As this new report confirms, most people accused of heresy by the Inquisition were either acquitted or their sentences suspended. Those found guilty of grave error were allowed to confess their sin, do penance, and be restored to the Body of Christ. The underlying assumption of the Inquisition was that, like lost sheep, heretics had simply strayed. If, however, an inquisitor determined that a particular sheep had purposely left the flock, there was nothing more that could be done. Unrepentant or obstinate heretics were excommunicated and given over to secular authorities. Despite popular myth, the Inquisition did not burn heretics. It was the secular authorities that held heresy to be a capital offense, not the Church. The simple fact is that the medieval Inquisition saved uncounted thousands of innocent (and even not-so-innocent) people who would otherwise have been roasted by secular lords or mob rule.
By the mid 16th century, Spain was the wealthiest and most powerful country in Europe. Europe's Protestant areas, including the Netherlands, northern Germany, and England, may not have been as militarily mighty, but they did have a potent new weapon: the printing press. Although the Spanish defeated Protestants on the battlefield, they would lose the propaganda war. These were the years when the famous "Black Legend" of Spain was forged. Innumerable books and pamphlets poured from northern presses accusing the Spanish Empire of inhuman depravity and horrible atrocities in the New World. Opulent Spain was cast as a place of darkness, ignorance, and evil.
Protestant propaganda that took aim at the Spanish Inquisition drew liberally from the Black Legend. But it had other sources as well. From the beginning of the Reformation, Protestants had difficulty explaining the 15-century gap between Christ's institution of His Church and the founding of the Protestant churches. Catholics naturally pointed out this problem, accusing Protestants of having created a new church separate from that of Christ. Protestants countered that their church was the one created by Christ, but that it had been forced underground by the Catholic Church. Thus, just as the Roman Empire had persecuted Christians, so its successor, the Roman Catholic Church, continued to persecute them throughout the Middle Ages. Inconveniently, there were no Protestants in the Middle Ages, yet Protestant authors found them there anyway in the guise of various medieval heretics. In this light, the medieval Inquisition was nothing more than an attempt to crush the hidden, true church. The Spanish Inquisition, still active and extremely efficient at keeping Protestants out of Spain, was for Protestant writers merely the latest version of this persecution. Mix liberally with the Black Legend and you have everything you need to produce tract after tract about the hideous and cruel Spanish Inquisition.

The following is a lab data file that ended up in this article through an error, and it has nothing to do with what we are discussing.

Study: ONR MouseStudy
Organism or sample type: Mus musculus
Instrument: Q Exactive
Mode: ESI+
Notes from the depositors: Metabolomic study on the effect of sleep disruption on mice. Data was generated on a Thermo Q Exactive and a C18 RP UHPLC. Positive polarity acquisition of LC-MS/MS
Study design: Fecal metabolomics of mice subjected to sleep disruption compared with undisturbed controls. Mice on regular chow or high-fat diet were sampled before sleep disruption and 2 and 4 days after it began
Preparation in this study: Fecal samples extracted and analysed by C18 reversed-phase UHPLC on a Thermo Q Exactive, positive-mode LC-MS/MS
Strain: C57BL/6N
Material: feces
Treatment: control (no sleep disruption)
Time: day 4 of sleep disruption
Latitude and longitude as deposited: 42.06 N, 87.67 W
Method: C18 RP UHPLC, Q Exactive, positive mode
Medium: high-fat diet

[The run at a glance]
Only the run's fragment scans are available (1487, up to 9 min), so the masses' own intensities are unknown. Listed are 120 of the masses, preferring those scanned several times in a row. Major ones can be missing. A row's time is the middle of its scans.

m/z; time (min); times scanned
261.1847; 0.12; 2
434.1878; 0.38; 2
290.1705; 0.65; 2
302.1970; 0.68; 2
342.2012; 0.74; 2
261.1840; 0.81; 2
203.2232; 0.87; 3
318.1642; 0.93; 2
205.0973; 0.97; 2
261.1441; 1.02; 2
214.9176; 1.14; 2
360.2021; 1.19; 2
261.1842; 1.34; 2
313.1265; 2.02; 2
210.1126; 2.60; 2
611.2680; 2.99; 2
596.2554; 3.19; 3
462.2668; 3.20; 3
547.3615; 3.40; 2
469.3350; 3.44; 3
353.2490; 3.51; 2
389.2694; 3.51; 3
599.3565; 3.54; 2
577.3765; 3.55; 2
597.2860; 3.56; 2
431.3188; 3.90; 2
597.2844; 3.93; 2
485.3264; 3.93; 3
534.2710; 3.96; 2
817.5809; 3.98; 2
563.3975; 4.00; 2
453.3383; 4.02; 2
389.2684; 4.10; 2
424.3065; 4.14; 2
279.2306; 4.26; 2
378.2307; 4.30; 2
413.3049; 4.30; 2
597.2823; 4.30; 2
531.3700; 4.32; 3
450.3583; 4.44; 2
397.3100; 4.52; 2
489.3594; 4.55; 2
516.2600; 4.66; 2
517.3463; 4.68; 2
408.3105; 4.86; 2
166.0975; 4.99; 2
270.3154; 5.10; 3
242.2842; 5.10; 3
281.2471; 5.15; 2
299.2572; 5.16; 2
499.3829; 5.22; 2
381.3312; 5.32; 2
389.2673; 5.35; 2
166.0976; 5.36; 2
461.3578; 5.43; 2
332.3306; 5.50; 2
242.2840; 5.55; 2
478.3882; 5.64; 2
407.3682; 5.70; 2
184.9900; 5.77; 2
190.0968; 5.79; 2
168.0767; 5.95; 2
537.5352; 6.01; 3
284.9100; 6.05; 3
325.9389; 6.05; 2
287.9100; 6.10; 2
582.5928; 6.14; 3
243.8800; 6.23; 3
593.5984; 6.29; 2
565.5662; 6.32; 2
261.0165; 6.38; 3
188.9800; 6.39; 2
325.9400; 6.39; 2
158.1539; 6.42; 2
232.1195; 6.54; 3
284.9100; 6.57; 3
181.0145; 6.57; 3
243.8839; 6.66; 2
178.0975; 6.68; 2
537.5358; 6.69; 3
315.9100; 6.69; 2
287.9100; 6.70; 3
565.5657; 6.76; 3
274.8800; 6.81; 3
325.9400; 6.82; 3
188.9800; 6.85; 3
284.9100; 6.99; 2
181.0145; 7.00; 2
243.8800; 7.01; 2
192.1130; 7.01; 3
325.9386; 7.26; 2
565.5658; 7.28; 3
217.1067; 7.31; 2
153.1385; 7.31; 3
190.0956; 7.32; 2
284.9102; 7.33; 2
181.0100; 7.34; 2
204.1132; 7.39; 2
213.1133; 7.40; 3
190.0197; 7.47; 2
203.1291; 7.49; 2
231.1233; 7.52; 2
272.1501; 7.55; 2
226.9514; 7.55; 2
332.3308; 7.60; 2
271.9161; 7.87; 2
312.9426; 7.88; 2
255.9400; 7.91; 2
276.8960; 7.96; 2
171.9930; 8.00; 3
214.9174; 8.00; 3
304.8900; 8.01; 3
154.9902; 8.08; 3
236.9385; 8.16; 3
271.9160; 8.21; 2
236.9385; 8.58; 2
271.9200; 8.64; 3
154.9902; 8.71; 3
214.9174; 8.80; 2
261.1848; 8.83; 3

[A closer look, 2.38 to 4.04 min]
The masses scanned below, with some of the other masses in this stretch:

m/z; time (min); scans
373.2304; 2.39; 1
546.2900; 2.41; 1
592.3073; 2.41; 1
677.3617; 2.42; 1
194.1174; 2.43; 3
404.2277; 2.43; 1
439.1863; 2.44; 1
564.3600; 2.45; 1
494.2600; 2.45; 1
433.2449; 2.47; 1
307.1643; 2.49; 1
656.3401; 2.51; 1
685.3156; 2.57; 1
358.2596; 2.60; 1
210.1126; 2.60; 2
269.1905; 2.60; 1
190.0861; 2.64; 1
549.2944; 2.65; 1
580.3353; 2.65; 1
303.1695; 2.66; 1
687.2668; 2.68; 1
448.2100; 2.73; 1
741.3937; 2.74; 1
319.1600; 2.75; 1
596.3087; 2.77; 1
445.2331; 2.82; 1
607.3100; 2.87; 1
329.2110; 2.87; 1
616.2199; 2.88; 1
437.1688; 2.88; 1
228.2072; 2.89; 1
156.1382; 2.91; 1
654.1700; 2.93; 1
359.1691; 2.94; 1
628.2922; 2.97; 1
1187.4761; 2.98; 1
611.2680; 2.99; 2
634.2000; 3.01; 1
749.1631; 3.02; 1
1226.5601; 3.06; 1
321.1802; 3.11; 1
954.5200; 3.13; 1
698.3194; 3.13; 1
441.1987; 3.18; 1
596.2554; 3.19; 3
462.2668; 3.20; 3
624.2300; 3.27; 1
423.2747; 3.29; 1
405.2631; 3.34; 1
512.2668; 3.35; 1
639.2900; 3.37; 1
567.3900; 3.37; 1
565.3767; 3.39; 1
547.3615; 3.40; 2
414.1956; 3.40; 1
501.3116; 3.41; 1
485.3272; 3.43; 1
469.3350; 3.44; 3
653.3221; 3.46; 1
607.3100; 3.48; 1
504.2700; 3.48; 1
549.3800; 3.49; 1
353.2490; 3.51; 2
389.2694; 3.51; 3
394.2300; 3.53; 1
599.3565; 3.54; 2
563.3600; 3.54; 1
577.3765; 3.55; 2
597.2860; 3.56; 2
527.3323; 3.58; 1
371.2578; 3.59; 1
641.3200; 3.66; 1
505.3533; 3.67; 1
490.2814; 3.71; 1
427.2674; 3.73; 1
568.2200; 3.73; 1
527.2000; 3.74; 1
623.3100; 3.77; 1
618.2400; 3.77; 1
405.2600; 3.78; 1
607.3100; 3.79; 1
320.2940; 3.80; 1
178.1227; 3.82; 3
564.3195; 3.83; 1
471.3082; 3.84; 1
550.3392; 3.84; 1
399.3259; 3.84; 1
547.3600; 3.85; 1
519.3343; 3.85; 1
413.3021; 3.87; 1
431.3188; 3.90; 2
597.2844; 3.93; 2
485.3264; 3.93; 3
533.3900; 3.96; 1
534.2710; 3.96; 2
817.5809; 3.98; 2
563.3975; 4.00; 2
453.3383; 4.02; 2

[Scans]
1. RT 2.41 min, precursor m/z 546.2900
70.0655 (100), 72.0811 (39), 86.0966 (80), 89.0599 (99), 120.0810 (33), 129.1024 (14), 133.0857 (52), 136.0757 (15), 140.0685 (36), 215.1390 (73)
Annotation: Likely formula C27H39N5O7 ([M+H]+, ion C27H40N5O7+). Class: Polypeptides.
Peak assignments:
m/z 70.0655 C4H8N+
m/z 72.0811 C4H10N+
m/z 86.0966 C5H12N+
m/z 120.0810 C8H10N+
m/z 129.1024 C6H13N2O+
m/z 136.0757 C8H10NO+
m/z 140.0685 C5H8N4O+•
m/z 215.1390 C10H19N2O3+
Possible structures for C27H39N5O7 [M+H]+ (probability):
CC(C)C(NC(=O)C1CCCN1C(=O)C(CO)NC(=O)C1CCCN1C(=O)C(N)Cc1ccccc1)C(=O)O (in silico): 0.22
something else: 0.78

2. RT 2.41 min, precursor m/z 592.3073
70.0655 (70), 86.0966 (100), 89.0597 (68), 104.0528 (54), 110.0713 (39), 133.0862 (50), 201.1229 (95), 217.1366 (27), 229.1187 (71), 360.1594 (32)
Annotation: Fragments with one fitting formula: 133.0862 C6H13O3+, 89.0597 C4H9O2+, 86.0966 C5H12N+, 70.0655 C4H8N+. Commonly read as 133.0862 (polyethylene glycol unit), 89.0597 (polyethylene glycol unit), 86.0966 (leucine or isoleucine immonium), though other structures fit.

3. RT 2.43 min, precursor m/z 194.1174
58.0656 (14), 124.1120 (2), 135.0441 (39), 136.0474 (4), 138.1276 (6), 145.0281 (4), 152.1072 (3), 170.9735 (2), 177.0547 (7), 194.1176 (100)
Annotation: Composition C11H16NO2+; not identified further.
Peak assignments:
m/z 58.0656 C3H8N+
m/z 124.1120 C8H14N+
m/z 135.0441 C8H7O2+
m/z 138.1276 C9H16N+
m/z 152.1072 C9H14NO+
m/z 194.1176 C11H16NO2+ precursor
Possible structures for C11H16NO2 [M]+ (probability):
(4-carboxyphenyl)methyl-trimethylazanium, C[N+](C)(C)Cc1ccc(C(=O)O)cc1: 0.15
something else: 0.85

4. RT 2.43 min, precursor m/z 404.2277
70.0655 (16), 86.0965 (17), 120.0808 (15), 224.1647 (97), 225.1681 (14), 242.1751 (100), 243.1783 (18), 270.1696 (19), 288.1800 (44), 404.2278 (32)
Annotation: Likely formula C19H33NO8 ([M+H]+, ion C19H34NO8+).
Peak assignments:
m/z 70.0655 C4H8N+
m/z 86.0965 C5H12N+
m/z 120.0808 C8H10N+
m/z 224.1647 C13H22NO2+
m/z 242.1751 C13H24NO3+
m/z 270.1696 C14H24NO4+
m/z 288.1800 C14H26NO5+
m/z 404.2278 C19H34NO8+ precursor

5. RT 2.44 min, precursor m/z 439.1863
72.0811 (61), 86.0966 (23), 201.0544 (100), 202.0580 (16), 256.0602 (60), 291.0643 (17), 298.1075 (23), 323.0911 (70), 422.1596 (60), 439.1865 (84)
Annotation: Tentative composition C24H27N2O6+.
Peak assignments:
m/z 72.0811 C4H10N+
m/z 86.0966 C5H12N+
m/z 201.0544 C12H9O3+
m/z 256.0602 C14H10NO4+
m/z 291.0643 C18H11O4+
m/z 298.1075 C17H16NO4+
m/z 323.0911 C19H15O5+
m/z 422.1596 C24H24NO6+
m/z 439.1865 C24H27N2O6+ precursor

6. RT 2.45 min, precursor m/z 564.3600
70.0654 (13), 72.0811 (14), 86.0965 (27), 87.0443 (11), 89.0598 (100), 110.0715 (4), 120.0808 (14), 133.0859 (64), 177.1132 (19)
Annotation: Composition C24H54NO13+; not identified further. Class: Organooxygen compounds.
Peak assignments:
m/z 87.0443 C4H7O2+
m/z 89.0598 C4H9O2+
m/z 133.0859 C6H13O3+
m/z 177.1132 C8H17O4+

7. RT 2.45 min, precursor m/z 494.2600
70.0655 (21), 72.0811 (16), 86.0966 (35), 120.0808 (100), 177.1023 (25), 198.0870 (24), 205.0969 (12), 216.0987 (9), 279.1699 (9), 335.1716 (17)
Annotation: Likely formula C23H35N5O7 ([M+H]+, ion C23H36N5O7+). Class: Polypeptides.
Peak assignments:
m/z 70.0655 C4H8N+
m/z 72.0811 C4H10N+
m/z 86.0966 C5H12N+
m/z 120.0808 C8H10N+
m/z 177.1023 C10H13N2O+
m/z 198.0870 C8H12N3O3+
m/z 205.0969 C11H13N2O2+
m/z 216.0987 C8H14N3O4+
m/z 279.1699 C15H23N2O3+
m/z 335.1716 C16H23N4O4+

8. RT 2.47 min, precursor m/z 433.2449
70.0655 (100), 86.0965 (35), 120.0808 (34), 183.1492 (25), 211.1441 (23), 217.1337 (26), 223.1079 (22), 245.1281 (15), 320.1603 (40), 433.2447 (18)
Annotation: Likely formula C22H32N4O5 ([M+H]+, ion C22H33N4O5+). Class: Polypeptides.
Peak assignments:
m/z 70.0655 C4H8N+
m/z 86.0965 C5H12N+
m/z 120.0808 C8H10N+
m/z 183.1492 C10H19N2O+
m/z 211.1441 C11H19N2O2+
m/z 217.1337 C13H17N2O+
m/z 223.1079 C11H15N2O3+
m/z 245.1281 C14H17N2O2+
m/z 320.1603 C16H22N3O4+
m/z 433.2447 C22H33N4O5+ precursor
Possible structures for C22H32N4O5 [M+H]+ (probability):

So, instead we'll have to tell horror stories about Japanese teachers:
He said the boy was taken to the staff room of the school in Fukuoka City, southern Japan, after being caught asleep during a lesson. The 40-year-old male teacher handed the boy a box-cutter and paper and told him to write an apology in blood.
The teacher left the student, who then cut his finger and began to write an apology using his own blood.
In other news, did anyone know that the Jews have saints of a sort? I knew that some Muslim groups had intercessors, but hadn't heard of it amongst the Hebrews:
There was certainly a carnival atmosphere this year, the whiff of a Lourdes for romance rather than healing. Along the sun-baked walk twisting up to the stone-block structure housing the tomb there were vendors, some with prayer fringes, hawking amulets, candles, CD's and kiddush cups. There were panhandlers with a variety of hard-luck stories. There was klezmer music over a loudspeaker, and barbecued food.
Inside the shrine were men and women, crowded into compartments on opposite sides of the tomb, holding battered books of Psalms and swaying and murmuring with fervor, many pressing their fingers tightly against the faded blue velvet covering Rabbi Yonatan's resting place. On the men's side blasts of the shofar cut the air; on the women's side ululations of grief could be heard.
But there was also the plain longing of people who had never found love or had erred in love and hoped still to find it, and of parents who were suffering because their children were alone.
The rabbi seems to have a wicked sense of humor:
She said that although she often dated, she prayed at the grave five years ago, asking simply for marriage, and was rewarded with a husband. They were divorced after a year, though, and now she is back to offer a subtly different prayer. "Now I'll ask to get married to the right one," she said.
Speaking of witty intercessors, with the way the Anglican Communion is going, they might get to ask for the prayers of St. Homer. If Abp. Rowan does appear on the show, I hope he gets to canonize some of the residents. Otherwise, I'm not sure it would be in fitting with the rest of the Anglicans's shenanigans.
And finally, if that's not ridiculous enough for you, try rewriting the OED in limericks.....
With tap dancing a problem is posed
Ditto with picking his nose
He cannot wear rings
Do tip-toes or hand springs
He's adactylous :- no fingers or toes.